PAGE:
The Great Pandemic Recession of 2020 -Manage Your Cash
Posted on May 22, 2020 by Tom Azzarelli
Try telling a small business owner struggling to meet his payroll or pay his suppliers that the Pandemic of 2020 will be okay soon. The great recession of 2020 has caused a lot of pain for many businesses and caught many of them unprepared to cope with a cash crisis and the lack of available bank financing. Many business failures may have been prevented if cash flow planning was part of their daily management practice. Now, let me be clear, business owners cannot control an economic crisis and the effect of such, but that is not to say that business owners should not take proactive steps to implement a cash program to minimize the risk of running out of money.
If you’re a business owner that has been caught in a serious cash crisis or if you are just struggling along and want to survive this crisis then you will want to properly manage your cash flow to increase your odds of success. Read on for some advice.
Rule one, get this thought in your head and never forget it. If you run out of cash your business will fail. Also, profits are wonderful, but profits do not equal cash. Have you ever heard a business owner say, where’s all my cash? I made so much money, (profits) but I am broke! Rule two, you cannot borrow your way out of a cash flow problem without careful planning. Unless you are a financial expert you will need someone with experience to guide you through this kind of situation. There’s a proper method of financing your assets but if you try to band aid a bad cash flow situation with a bank loan you may be setting yourself up for disaster. Next, are you collecting your accounts receivable in a manner to maximize cash flow? I cannot tell you how many businesses I have seen fail because the business owners try to manage this part of their business by themselves. Is inventory part of your business? Is any inventory overstocked or obsolete?
Here are some suggestions for struggling business owners:
- Rule one –Without cash my business will fail! Cash is King!
- Rule two – profits don’t equal cash. A cash flow projection should be prepared and updated regularly by someone qualified. Items of a capital nature must be identified as well as other than normal operating items such as debt loan payments, etc.
- Rule three –please use an expert credit/collections service to manage your accounts receivables if you cannot do it effectively in house.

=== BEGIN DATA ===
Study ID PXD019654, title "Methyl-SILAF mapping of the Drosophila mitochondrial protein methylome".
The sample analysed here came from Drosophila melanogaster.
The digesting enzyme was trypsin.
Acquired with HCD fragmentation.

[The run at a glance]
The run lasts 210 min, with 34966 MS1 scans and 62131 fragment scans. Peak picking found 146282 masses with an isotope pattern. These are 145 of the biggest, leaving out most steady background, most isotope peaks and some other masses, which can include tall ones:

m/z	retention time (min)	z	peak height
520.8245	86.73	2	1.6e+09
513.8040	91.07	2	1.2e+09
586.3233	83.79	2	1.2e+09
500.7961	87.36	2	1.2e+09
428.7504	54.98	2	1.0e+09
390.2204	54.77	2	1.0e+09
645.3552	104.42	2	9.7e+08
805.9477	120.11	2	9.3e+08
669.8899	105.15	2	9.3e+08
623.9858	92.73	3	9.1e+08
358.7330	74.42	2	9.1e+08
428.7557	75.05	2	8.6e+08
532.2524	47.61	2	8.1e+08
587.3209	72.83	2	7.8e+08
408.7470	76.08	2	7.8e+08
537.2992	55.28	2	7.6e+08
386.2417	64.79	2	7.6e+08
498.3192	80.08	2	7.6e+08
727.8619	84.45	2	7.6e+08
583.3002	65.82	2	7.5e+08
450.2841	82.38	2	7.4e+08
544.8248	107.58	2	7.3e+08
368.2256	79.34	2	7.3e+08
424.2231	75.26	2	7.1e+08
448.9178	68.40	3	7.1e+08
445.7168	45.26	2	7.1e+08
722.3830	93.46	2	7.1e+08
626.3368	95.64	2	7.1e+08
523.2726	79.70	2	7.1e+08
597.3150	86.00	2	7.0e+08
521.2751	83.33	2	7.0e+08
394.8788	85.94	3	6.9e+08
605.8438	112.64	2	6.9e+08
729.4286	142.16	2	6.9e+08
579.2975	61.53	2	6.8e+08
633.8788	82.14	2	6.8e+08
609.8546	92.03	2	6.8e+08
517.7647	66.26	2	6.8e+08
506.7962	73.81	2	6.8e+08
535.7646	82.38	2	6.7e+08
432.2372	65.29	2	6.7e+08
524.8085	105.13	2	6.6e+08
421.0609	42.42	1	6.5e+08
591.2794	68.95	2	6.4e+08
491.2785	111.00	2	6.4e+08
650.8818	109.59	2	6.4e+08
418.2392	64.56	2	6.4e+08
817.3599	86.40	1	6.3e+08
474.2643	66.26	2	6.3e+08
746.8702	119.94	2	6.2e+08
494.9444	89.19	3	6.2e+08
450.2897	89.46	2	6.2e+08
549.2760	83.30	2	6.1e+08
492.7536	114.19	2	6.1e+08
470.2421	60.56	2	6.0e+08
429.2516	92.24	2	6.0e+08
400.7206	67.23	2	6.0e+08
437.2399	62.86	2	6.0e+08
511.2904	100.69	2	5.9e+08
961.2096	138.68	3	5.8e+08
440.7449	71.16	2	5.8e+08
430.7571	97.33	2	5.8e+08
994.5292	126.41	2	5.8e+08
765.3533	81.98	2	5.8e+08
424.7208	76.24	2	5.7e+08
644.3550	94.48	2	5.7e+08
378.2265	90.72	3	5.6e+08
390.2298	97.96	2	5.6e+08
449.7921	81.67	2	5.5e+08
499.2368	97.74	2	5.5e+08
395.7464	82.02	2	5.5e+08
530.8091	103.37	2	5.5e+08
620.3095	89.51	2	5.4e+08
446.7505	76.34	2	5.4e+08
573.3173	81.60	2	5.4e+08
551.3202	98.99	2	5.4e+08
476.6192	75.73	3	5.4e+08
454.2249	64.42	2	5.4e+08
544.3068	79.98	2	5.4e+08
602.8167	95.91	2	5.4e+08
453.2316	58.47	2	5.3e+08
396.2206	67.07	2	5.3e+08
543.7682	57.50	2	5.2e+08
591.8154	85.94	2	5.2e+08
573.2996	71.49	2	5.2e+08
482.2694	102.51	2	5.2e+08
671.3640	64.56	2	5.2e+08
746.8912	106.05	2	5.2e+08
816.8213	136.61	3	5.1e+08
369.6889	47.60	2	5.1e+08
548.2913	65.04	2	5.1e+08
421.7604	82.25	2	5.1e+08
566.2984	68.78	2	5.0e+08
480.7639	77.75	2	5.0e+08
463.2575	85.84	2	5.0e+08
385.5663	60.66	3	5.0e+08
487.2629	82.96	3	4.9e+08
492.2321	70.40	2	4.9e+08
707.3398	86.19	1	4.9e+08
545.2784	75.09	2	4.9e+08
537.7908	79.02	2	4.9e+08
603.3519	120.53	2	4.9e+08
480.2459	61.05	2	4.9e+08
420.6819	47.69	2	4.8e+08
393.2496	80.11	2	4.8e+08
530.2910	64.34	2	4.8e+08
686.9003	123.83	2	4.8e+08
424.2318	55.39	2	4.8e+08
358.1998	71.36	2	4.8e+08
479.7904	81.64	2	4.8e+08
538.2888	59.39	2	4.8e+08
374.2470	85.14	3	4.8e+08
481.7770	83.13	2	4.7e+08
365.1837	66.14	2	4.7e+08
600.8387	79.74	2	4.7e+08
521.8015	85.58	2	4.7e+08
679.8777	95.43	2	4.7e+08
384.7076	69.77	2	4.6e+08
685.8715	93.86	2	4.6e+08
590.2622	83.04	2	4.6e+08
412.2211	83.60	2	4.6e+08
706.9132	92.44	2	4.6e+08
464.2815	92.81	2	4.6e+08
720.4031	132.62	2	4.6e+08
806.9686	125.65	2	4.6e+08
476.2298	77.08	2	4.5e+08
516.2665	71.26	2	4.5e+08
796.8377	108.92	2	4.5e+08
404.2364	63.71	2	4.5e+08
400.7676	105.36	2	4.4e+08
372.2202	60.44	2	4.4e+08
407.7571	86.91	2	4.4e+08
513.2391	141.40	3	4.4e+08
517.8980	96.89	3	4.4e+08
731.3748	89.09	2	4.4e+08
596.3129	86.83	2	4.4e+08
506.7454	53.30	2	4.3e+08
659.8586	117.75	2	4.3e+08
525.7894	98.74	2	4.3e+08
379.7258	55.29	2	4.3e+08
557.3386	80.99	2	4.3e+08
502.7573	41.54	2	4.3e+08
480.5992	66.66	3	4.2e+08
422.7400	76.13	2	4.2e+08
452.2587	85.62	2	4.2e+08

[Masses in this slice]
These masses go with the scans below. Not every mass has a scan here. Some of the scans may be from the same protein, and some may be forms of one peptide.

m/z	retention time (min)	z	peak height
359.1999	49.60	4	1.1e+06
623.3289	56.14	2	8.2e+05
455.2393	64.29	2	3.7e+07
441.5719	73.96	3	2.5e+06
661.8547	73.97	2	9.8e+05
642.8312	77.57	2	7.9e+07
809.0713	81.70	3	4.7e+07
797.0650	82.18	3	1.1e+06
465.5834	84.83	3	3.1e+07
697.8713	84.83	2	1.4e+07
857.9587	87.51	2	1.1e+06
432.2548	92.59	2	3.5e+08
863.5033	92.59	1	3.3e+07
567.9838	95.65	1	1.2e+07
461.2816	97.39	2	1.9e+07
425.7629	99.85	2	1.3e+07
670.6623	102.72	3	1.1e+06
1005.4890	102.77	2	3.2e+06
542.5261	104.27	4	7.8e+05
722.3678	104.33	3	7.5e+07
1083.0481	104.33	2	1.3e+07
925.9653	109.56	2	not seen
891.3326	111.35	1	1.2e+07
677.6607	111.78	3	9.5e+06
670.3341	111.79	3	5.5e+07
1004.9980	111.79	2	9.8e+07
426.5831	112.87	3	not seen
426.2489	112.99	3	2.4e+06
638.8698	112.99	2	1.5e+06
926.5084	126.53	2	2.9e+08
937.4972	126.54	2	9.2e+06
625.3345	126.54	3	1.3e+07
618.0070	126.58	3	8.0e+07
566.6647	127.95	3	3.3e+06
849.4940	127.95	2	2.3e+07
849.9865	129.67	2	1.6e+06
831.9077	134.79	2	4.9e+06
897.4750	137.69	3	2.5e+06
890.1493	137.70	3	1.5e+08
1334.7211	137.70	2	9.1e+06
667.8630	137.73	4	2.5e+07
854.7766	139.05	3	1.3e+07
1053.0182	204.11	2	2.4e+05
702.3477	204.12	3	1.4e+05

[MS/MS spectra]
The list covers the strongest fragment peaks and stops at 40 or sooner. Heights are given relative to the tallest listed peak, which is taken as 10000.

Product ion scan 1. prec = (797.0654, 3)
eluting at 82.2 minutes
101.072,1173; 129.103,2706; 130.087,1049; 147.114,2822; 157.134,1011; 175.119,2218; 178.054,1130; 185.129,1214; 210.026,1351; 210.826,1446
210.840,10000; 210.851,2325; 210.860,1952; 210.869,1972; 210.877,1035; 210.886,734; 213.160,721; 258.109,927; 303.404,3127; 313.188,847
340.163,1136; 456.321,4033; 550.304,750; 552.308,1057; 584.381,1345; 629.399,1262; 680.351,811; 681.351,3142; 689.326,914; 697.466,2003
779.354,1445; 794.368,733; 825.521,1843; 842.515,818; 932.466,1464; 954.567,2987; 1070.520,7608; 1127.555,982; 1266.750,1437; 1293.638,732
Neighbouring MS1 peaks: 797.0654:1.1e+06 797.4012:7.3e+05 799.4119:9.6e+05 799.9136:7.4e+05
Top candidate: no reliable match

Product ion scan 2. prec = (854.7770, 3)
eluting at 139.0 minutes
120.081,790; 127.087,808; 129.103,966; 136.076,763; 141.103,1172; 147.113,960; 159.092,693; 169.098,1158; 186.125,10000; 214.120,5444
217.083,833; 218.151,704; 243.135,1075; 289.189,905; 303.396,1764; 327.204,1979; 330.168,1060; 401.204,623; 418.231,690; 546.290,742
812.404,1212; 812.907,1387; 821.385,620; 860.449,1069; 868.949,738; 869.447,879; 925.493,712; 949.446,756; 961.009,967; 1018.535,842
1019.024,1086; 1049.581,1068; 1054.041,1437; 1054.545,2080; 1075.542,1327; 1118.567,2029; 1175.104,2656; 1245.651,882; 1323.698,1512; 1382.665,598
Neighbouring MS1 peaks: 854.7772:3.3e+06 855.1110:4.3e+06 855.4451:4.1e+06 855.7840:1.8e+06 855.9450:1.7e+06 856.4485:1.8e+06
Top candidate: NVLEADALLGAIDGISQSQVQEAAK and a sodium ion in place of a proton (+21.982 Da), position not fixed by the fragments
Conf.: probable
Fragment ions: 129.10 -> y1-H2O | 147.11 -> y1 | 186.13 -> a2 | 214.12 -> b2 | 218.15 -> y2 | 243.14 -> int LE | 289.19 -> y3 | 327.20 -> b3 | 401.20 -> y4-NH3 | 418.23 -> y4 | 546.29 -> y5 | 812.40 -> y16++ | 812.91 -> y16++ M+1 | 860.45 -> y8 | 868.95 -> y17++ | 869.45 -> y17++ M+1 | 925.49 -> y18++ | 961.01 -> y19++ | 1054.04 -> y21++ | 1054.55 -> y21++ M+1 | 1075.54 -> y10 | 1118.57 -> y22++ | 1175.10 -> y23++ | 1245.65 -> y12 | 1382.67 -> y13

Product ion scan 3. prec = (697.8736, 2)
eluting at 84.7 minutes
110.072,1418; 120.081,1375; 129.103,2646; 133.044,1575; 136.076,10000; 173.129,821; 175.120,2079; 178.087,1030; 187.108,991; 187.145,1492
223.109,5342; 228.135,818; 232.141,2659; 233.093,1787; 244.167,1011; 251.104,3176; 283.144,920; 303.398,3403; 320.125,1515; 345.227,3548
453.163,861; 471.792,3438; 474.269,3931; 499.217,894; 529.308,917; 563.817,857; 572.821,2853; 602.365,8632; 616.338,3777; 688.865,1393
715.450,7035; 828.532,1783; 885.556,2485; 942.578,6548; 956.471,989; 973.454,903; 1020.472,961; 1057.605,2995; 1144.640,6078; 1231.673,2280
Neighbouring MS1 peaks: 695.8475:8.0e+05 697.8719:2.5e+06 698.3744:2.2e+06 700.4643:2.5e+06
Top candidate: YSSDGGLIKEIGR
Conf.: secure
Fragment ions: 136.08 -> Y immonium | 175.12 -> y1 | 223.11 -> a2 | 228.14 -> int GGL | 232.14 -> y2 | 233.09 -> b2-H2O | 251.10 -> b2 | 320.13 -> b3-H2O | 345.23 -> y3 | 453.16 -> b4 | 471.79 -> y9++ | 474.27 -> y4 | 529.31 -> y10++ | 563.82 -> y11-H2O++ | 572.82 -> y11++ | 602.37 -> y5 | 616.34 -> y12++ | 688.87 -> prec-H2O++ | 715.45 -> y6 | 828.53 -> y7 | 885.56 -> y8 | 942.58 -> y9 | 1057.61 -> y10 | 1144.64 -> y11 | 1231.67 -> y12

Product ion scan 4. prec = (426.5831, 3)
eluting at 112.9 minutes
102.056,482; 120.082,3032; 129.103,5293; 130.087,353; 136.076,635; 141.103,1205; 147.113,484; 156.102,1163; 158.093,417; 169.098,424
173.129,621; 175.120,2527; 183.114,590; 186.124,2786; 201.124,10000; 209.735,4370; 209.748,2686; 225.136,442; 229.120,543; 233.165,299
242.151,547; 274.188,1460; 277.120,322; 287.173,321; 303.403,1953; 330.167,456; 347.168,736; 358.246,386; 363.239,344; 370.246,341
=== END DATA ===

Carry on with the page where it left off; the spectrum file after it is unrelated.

- Rule four -sell any and all items of inventory that are overstocked/obsolete as soon as possible. This is CASH sitting on the shelf that is also costing you money. Don’t worry about lost profits. Remember, cash is the lifeblood of the business, not holding excess stock in inventory. Survival is the objective!
- One more rule, be sure your books are clean and correct. This includes your true cash bank account balance. You cannot manage cash if all the numbers are wrong. Get help if you need it from a professional.
- Cut costs to the bone wherever possible to lower your cash outflow.
- If you have a bank loan, call your bank right away and explain your situation. I strongly advise you inform them of your situation so they are not blind sighted.
- Put together a business plan that addresses the business problems and present it to your loan officer. He’s your ally and will work on your behalf to help you. But be honest!
- Call your suppliers and ask if you can meet with them. Go over your plan and how you will meet your obligations to them. They will appreciate you taking the first step and award you with creditability.
- At all times stay professional and respectful with everyone you deal with. Losing your cool shows a lack of control and will put you at a disadvantage when negotiating.
Business failures just don’t happen. There are always some warning signs that precede the crisis. Cash flow planning and business projections are essential to every business regardless of its size to act as predictors of future outcomes. If you are experiencing a cash crisis get help. There are always solutions. Going it alone can be daunting.